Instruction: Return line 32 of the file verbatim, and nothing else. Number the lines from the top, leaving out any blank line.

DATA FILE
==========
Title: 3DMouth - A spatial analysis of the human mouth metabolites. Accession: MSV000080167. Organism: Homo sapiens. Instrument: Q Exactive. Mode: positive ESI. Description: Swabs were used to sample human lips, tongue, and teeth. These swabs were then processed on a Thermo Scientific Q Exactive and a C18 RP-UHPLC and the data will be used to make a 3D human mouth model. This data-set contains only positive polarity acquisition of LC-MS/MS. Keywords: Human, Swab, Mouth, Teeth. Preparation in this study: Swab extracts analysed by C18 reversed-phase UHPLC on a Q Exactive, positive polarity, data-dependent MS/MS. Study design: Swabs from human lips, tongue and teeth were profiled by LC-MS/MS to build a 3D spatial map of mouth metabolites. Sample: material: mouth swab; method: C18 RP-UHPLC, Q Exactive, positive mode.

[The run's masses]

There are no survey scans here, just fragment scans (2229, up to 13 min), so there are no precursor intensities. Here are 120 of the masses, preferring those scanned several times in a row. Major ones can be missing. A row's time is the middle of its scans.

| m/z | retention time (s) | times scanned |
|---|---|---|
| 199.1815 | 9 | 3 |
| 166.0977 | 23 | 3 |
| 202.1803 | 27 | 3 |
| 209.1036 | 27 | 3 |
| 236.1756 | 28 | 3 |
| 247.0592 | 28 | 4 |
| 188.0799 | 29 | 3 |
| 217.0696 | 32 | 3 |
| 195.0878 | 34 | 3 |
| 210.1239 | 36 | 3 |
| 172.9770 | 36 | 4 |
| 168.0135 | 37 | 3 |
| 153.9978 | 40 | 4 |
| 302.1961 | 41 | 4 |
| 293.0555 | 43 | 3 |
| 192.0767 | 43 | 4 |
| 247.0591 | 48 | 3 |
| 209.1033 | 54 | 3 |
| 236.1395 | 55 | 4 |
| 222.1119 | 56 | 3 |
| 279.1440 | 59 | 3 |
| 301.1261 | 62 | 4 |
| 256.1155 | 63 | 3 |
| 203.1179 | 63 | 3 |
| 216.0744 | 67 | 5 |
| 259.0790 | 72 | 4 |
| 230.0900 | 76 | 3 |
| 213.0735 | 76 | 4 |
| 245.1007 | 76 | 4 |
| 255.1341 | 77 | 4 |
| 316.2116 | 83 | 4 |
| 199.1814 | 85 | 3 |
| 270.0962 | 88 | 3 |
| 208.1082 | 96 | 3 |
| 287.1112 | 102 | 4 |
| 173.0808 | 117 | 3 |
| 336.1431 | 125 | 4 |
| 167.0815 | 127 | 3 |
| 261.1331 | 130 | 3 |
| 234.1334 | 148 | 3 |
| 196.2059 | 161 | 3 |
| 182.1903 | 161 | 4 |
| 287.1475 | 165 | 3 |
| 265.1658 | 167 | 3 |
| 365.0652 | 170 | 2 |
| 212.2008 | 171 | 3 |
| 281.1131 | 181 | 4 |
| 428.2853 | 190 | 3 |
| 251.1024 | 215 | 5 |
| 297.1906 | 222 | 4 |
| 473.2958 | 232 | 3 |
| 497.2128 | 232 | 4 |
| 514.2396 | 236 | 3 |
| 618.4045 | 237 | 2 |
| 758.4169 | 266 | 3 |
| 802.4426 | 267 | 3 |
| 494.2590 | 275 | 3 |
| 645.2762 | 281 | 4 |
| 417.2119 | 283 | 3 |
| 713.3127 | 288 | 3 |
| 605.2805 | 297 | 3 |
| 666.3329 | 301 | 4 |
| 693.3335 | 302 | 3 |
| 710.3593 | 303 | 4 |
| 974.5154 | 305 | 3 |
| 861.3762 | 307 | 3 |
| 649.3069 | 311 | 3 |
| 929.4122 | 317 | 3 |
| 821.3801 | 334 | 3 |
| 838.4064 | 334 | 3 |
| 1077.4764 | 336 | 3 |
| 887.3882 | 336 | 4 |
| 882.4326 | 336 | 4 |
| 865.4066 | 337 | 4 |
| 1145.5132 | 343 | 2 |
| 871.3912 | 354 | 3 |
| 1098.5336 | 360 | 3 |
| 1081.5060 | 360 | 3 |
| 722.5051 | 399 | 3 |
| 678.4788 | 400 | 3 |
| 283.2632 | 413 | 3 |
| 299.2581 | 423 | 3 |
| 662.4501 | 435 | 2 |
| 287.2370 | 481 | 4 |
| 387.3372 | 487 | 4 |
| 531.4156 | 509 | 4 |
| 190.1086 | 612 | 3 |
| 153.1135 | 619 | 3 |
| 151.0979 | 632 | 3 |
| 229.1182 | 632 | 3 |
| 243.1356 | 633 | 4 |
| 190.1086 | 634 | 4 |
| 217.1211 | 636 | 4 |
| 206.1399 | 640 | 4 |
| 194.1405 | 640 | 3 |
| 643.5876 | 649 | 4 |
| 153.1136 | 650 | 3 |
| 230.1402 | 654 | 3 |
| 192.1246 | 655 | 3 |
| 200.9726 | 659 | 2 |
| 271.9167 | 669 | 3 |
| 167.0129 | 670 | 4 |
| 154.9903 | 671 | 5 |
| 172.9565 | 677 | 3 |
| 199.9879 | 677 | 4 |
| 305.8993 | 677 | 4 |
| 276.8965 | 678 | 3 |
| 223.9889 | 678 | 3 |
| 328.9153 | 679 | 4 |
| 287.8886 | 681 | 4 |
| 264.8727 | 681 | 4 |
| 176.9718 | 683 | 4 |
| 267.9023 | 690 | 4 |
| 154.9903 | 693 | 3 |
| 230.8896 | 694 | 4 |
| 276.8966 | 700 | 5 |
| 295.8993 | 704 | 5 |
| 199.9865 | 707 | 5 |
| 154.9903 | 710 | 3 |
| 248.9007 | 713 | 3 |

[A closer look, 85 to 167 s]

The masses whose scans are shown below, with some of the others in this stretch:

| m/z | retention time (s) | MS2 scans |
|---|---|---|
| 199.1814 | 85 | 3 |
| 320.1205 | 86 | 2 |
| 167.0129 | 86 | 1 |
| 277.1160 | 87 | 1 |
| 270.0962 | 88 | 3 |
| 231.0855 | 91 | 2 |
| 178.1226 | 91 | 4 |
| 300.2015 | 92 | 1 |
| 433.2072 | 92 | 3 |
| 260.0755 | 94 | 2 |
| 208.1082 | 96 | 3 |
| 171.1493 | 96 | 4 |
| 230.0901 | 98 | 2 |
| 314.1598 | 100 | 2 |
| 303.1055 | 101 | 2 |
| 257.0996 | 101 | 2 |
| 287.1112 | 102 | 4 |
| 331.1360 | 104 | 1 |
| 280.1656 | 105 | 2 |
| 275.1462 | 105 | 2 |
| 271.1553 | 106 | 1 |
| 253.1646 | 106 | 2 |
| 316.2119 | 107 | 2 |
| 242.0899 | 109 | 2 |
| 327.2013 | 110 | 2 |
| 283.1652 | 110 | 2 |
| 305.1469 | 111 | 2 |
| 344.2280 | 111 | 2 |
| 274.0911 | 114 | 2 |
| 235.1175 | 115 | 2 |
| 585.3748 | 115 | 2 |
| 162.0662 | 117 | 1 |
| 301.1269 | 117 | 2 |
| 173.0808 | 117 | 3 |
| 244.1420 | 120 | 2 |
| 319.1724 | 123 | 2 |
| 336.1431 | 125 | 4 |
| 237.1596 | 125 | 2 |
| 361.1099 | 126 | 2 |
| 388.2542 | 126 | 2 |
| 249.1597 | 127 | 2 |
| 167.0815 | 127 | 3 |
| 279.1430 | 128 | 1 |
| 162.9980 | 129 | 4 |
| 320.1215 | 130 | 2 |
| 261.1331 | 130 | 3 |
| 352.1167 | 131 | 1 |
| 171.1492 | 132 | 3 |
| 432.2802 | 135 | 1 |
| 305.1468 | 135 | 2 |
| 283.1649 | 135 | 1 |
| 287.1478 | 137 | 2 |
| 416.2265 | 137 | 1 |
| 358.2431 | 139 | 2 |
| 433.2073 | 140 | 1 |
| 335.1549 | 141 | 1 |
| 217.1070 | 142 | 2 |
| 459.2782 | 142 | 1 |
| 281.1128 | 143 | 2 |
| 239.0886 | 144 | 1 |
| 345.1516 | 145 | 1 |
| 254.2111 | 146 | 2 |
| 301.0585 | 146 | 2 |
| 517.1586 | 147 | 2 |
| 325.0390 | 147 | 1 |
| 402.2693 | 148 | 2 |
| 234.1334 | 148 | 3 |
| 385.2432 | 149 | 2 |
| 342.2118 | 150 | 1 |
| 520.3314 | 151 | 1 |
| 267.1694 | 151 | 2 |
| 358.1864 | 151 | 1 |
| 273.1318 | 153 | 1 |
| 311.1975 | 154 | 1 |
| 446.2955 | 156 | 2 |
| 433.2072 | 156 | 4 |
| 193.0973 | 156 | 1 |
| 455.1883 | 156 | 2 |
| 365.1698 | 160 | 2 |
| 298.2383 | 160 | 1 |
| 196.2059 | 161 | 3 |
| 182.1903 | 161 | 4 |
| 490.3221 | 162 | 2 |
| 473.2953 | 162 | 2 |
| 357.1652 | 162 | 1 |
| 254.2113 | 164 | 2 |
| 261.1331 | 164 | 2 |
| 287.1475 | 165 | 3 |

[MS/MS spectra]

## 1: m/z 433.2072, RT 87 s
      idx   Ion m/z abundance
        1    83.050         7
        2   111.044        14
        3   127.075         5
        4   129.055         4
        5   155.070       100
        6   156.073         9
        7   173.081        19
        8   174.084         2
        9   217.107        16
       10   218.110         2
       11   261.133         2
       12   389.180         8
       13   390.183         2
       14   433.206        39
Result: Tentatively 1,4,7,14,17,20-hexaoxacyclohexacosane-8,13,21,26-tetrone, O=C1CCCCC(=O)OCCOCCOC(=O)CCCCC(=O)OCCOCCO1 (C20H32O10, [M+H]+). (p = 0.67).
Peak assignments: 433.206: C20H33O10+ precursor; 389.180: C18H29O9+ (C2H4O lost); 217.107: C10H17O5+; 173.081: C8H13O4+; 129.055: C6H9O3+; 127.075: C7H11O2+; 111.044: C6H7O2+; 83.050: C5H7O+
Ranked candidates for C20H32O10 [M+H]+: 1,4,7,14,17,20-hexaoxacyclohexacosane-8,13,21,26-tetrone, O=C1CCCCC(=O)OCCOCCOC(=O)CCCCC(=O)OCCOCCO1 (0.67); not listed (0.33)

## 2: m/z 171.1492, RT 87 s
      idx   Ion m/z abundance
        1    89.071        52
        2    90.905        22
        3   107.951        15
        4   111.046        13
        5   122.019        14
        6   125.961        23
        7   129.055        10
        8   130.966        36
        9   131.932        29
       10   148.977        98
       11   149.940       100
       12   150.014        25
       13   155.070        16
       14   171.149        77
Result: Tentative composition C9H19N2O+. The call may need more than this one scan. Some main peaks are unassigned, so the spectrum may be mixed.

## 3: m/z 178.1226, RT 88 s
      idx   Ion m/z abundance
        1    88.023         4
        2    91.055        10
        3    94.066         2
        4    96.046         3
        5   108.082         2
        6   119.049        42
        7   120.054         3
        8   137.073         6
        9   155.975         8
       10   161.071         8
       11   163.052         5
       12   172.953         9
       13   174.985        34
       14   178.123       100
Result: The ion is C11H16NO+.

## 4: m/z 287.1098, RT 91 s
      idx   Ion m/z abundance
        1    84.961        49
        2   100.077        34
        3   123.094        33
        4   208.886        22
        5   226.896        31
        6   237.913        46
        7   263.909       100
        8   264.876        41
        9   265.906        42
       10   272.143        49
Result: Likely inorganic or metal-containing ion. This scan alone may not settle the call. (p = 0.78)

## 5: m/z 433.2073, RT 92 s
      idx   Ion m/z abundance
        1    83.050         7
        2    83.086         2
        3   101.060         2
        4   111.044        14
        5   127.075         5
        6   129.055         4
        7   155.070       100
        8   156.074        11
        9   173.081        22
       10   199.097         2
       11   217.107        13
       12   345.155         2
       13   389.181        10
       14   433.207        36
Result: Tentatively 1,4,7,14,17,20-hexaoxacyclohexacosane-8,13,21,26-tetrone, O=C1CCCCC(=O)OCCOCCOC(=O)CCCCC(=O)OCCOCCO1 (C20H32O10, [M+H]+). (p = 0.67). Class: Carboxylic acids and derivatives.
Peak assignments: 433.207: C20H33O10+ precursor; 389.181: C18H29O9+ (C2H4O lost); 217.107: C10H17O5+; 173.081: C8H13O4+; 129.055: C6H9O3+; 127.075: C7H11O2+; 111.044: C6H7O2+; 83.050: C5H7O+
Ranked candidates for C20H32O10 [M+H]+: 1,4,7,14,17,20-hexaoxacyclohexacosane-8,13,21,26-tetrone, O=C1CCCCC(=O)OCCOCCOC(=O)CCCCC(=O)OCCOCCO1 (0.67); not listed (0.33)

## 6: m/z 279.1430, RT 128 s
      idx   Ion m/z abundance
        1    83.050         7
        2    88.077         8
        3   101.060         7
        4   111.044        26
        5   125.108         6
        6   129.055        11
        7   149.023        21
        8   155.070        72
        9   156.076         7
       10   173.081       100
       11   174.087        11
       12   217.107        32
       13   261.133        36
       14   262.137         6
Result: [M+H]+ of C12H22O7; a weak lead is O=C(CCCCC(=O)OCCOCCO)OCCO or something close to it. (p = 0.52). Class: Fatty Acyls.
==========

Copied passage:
| 230.0900 | 76 | 3 |